Candida's Translation Paper
AGRO8280 - Spring 2006
Safety and Public Acceptance of Transgenic Products
Patrick Byrne is an Assistant Professor in the Dep. of Soil and Crop Science in the Colorado State University; he has many years of experience working with an agricultural biotechnology outreach program. Based on his experience he believes that â€śthe process of reaching reasonable decisions on how to benefit from genetically engineered (GE) crops while avoiding their pitfallsâ€? has being hindered by â€śproâ€? and â€śconâ€? viewpoints in public debate. Here he highlights some areas he believes are significant on the topic of public acceptance and safety of transgenic crops
Public knowledge and attitudes about GE foods: Hollywood presents the impression that genetic engineering is dangerous and will direct to disaster, it is persuasive because of the public limited understanding about the technology. According to recent surveys in the U.S. less than 30% of consumers believed they had eaten GE food despite the fact that around 70% of the products available in supermarkets contain GE ingredients. A quarter of the customers think GE food is safe, another quarter disagrees and half was neutral or uncertain about safety. However, more than 40% believed in safety of GE food after were told about the amount of GE products available in the market, which to Byrne is an indication that regulation of the process is supported by consumers. Public acceptance varies among countries, while in the USA and Canada public is neutral, in Western Europe and Japan the public believes that the risk outweigh the benefits, but the opposite happens in China and Colombia. According to the literature it is due to some factors as natural risks are less feared than human-generated ones; new technologies are seem with caution; possibility of choice increases acceptance; trustworthy of people or institutions involved; and risk-benefit trade-off. Byrne believes that as more beneficial GE crops become more accepted they will be.
â€śNext generationâ€? GE crops: â€śGolden Riceâ€? is one example of nutritional enhancement; it was designed to ease vitamin A deficiency, which would be especially beneficial in developing countries. Another way to benefit consumers is increase the quality of oil profile in oil crops; nevertheless, differently from â€śGolden Riceâ€? other technologies might be effective and less expensive to increase oil quality when computed costs of the regulation process. Among all the â€śnext generationâ€? GE crops, those engineered to produce pharmaceutical proteins, called â€śbiopharmâ€? crops, are seem with more caution by many groups, including farmers, nutritionists and food industry.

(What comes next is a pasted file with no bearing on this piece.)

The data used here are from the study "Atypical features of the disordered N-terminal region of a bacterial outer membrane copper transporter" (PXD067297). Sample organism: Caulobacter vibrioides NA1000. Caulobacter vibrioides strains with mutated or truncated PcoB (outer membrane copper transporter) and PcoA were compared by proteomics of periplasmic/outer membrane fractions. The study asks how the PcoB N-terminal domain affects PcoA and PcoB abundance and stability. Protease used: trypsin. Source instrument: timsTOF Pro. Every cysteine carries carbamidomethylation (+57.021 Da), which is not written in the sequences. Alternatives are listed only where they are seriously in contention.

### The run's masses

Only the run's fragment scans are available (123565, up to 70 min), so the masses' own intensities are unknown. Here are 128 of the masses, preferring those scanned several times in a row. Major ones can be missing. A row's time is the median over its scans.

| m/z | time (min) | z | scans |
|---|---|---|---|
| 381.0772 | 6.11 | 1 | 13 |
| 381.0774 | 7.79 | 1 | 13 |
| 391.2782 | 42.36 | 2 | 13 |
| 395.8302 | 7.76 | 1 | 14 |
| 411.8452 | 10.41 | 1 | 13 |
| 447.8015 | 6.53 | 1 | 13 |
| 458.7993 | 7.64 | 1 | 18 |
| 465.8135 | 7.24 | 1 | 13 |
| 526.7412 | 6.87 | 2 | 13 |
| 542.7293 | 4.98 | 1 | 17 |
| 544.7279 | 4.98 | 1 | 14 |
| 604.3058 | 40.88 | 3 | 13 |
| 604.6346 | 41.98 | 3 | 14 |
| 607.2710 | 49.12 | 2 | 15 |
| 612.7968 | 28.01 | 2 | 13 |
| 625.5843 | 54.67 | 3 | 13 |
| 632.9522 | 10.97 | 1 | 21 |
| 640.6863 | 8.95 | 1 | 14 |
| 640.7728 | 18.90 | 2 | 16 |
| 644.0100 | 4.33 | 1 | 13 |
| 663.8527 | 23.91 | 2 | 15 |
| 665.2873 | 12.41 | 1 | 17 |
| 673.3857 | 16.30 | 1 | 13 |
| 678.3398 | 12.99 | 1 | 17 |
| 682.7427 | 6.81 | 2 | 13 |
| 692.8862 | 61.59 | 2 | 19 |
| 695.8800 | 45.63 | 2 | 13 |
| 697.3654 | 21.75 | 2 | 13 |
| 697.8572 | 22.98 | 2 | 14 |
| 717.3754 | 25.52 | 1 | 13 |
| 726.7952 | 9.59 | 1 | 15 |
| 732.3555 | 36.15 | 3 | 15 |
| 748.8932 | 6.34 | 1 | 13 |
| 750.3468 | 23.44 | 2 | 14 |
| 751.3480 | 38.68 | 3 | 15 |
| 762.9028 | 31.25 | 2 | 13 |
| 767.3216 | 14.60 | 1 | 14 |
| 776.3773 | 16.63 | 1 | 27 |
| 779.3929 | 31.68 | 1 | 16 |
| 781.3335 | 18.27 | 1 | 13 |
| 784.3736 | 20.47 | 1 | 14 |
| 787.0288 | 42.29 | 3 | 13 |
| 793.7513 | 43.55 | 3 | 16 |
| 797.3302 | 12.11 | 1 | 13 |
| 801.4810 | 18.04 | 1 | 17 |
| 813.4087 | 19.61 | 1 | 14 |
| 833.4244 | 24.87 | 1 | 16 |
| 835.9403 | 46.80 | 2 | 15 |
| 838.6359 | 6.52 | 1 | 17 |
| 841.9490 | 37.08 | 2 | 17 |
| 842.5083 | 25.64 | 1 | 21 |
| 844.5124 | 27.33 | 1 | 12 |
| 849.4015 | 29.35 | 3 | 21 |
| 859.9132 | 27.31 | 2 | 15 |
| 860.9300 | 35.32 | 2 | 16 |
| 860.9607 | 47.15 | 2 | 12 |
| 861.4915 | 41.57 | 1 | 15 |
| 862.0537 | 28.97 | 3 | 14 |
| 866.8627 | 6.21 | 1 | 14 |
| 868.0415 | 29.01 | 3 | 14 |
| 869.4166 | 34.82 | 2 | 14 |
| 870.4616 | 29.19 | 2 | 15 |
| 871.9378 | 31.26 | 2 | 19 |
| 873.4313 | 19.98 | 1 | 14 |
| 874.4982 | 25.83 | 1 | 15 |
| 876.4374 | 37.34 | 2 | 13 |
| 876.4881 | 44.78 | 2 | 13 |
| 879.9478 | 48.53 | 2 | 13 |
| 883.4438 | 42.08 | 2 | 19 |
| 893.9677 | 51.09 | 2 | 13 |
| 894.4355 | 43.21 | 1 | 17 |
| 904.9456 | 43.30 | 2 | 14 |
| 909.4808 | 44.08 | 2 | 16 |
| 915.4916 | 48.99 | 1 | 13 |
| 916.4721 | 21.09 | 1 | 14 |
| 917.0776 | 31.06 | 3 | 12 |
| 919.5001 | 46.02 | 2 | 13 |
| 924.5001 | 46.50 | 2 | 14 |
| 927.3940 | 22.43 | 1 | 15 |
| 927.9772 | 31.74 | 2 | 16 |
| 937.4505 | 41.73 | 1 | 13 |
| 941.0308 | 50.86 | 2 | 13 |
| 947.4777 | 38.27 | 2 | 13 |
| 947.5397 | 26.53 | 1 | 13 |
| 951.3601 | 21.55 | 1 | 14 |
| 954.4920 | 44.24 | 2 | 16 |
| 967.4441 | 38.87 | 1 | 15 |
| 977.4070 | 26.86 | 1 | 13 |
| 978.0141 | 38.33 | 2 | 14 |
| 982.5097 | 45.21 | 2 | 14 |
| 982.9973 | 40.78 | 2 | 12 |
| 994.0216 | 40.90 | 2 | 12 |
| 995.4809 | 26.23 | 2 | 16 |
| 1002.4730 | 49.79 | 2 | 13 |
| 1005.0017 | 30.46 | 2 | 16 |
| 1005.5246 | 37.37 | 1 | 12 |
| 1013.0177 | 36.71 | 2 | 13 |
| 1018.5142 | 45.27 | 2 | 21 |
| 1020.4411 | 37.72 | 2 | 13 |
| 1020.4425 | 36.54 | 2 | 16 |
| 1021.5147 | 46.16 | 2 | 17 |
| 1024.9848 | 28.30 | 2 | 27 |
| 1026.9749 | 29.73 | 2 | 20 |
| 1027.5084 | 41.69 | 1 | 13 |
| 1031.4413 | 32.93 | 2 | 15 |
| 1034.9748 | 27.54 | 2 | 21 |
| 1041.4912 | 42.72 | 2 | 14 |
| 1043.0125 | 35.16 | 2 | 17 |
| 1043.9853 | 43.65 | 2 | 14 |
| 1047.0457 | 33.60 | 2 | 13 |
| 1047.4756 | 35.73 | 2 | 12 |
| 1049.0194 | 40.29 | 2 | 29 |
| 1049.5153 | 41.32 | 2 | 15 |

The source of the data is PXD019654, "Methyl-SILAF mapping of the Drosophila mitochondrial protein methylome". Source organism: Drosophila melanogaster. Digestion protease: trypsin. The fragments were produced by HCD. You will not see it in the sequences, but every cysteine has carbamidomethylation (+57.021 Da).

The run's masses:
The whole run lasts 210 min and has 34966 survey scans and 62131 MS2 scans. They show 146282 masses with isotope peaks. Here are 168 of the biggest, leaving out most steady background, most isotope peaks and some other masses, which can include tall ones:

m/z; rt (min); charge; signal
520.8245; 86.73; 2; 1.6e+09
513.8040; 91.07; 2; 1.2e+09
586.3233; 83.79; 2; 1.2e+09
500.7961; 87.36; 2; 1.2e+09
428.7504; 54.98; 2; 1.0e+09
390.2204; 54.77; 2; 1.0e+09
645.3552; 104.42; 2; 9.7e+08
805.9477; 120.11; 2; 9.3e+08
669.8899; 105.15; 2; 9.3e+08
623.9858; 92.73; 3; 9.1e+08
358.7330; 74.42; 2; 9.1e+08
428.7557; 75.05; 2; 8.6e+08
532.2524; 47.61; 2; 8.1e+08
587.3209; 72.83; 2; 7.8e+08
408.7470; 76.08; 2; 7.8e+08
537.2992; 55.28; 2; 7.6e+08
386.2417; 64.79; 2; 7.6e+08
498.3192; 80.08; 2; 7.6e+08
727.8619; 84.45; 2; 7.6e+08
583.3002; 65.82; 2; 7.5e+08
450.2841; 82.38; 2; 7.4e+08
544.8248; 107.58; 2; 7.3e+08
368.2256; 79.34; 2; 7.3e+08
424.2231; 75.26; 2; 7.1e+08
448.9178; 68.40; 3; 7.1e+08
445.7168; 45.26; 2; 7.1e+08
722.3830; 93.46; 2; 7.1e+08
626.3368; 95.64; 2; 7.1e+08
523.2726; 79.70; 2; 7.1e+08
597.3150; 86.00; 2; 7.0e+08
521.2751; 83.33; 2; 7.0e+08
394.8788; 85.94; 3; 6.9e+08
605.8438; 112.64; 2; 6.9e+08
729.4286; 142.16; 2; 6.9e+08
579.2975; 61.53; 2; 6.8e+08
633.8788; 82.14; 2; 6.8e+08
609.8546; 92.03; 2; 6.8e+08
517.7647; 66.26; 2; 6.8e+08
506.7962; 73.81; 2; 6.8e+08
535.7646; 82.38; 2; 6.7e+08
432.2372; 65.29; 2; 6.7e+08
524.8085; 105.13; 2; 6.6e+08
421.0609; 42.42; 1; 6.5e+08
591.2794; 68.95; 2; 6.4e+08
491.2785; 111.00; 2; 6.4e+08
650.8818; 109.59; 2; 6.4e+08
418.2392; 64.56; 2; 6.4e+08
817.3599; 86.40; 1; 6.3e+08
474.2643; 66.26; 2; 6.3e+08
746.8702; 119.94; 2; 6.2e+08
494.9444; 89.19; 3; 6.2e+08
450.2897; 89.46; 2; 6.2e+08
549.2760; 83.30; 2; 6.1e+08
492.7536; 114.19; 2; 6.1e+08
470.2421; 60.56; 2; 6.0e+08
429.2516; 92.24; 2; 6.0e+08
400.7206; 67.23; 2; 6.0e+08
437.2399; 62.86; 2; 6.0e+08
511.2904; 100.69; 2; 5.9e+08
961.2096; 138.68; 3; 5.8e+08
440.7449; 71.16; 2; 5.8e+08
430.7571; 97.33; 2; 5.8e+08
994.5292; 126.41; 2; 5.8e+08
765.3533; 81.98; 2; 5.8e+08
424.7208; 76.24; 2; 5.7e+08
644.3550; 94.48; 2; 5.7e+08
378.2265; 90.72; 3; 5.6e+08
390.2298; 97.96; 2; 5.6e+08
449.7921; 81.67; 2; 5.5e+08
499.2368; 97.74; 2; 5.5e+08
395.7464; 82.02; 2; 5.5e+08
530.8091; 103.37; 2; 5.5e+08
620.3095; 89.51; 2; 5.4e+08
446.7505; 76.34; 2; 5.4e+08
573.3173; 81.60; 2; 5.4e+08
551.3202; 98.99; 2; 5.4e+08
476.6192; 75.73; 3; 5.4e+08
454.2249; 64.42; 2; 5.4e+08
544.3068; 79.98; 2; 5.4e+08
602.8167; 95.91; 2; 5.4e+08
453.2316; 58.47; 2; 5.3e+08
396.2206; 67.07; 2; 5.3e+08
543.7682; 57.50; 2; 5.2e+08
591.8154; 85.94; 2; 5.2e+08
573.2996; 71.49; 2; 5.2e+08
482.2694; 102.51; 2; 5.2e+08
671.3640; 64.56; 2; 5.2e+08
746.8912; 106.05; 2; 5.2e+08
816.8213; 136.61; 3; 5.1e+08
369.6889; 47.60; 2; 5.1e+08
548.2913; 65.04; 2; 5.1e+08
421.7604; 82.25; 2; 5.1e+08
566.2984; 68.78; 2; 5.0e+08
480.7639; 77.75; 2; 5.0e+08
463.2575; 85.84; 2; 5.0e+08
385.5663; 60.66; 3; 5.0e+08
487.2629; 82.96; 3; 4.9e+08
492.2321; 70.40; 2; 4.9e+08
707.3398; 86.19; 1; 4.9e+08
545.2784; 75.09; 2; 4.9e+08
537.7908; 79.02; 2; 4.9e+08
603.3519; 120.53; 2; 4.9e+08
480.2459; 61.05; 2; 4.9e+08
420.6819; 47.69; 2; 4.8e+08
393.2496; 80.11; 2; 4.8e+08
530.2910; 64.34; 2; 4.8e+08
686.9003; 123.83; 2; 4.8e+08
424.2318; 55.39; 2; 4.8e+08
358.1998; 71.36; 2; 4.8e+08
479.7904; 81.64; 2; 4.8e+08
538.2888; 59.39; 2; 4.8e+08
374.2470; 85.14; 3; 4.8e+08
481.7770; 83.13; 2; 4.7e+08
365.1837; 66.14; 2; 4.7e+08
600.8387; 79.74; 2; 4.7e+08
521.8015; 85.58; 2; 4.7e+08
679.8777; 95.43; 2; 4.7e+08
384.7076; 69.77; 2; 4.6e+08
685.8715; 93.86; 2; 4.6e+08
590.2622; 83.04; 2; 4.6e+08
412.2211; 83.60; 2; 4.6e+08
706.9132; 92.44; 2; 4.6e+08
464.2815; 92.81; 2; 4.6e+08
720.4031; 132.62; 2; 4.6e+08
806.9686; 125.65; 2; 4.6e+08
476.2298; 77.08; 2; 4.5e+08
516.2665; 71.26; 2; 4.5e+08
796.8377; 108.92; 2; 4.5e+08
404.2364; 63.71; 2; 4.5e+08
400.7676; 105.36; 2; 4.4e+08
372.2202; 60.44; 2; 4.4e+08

Broader Concerns about the current agricultural system: Sustainability of agricultural systems is included in the public debate, being GE crops part of the discussion about to develop a â€śsustainable rural landscape for the futureâ€?, as wrote Freckleton in a letter to Science in May of 2004. Not that GE crops alone will determine the sustainability of the actual agricultural system, but additional monitoring and evaluation of these systems is required by the public.
Concerns with GE crop regulation: Byrne states that â€śensuring the existence of a credible regulatory process is the single most important factor in gaining public trustâ€?, giving the lack of time, interest or technical background in the general public to evaluate GE crops safety. To make the process more effective the system should act in a proactive mode, keeping up if the technology and public concerns; the fragmented authority of the three agencies currently in charge of the regulation process (USDA, EPA and FDA) should be addressed; increasing transparency by making the regulatory decisions quickly available for the general public, and increase public participation in the process.
Hope for the future: Several developments are taken place recently to improve the U.S. regulatory system. For instance, the USDAâ€™s intention to prepare an Environmental Impact Statement of its GE regulation process, revising expansion of its authority, regulation of biopharm crops grown in confined conditions, among others. Other initiative was doubling of funding for the Biotechnology Risk-Assessment Grants Program of USDA-CSREES, a program created to generate useful information to federal regulators of biotechnology in agriculture. Finally, publications are coming up with the concept of address â€śsafety issues at the earliest stages of GE product conceptualizationâ€?, i.e., â€śduring the design phase of GE crops to ensure that they meet national goals for food safety and agricultural sustainabilityâ€?.
Byrnes conclude that â€śfor society to benefit from GE crops, the most important step forward is to move away from polarized positions that have defined the transgenic debate so far, to positions of mutual respect that will allow a rational discussion of both the merits risks of the technology.â€?
Byrne, P. F. 2006. Safety and Public Acceptance of Transgenic Products Crop Sci. 46: 113-117.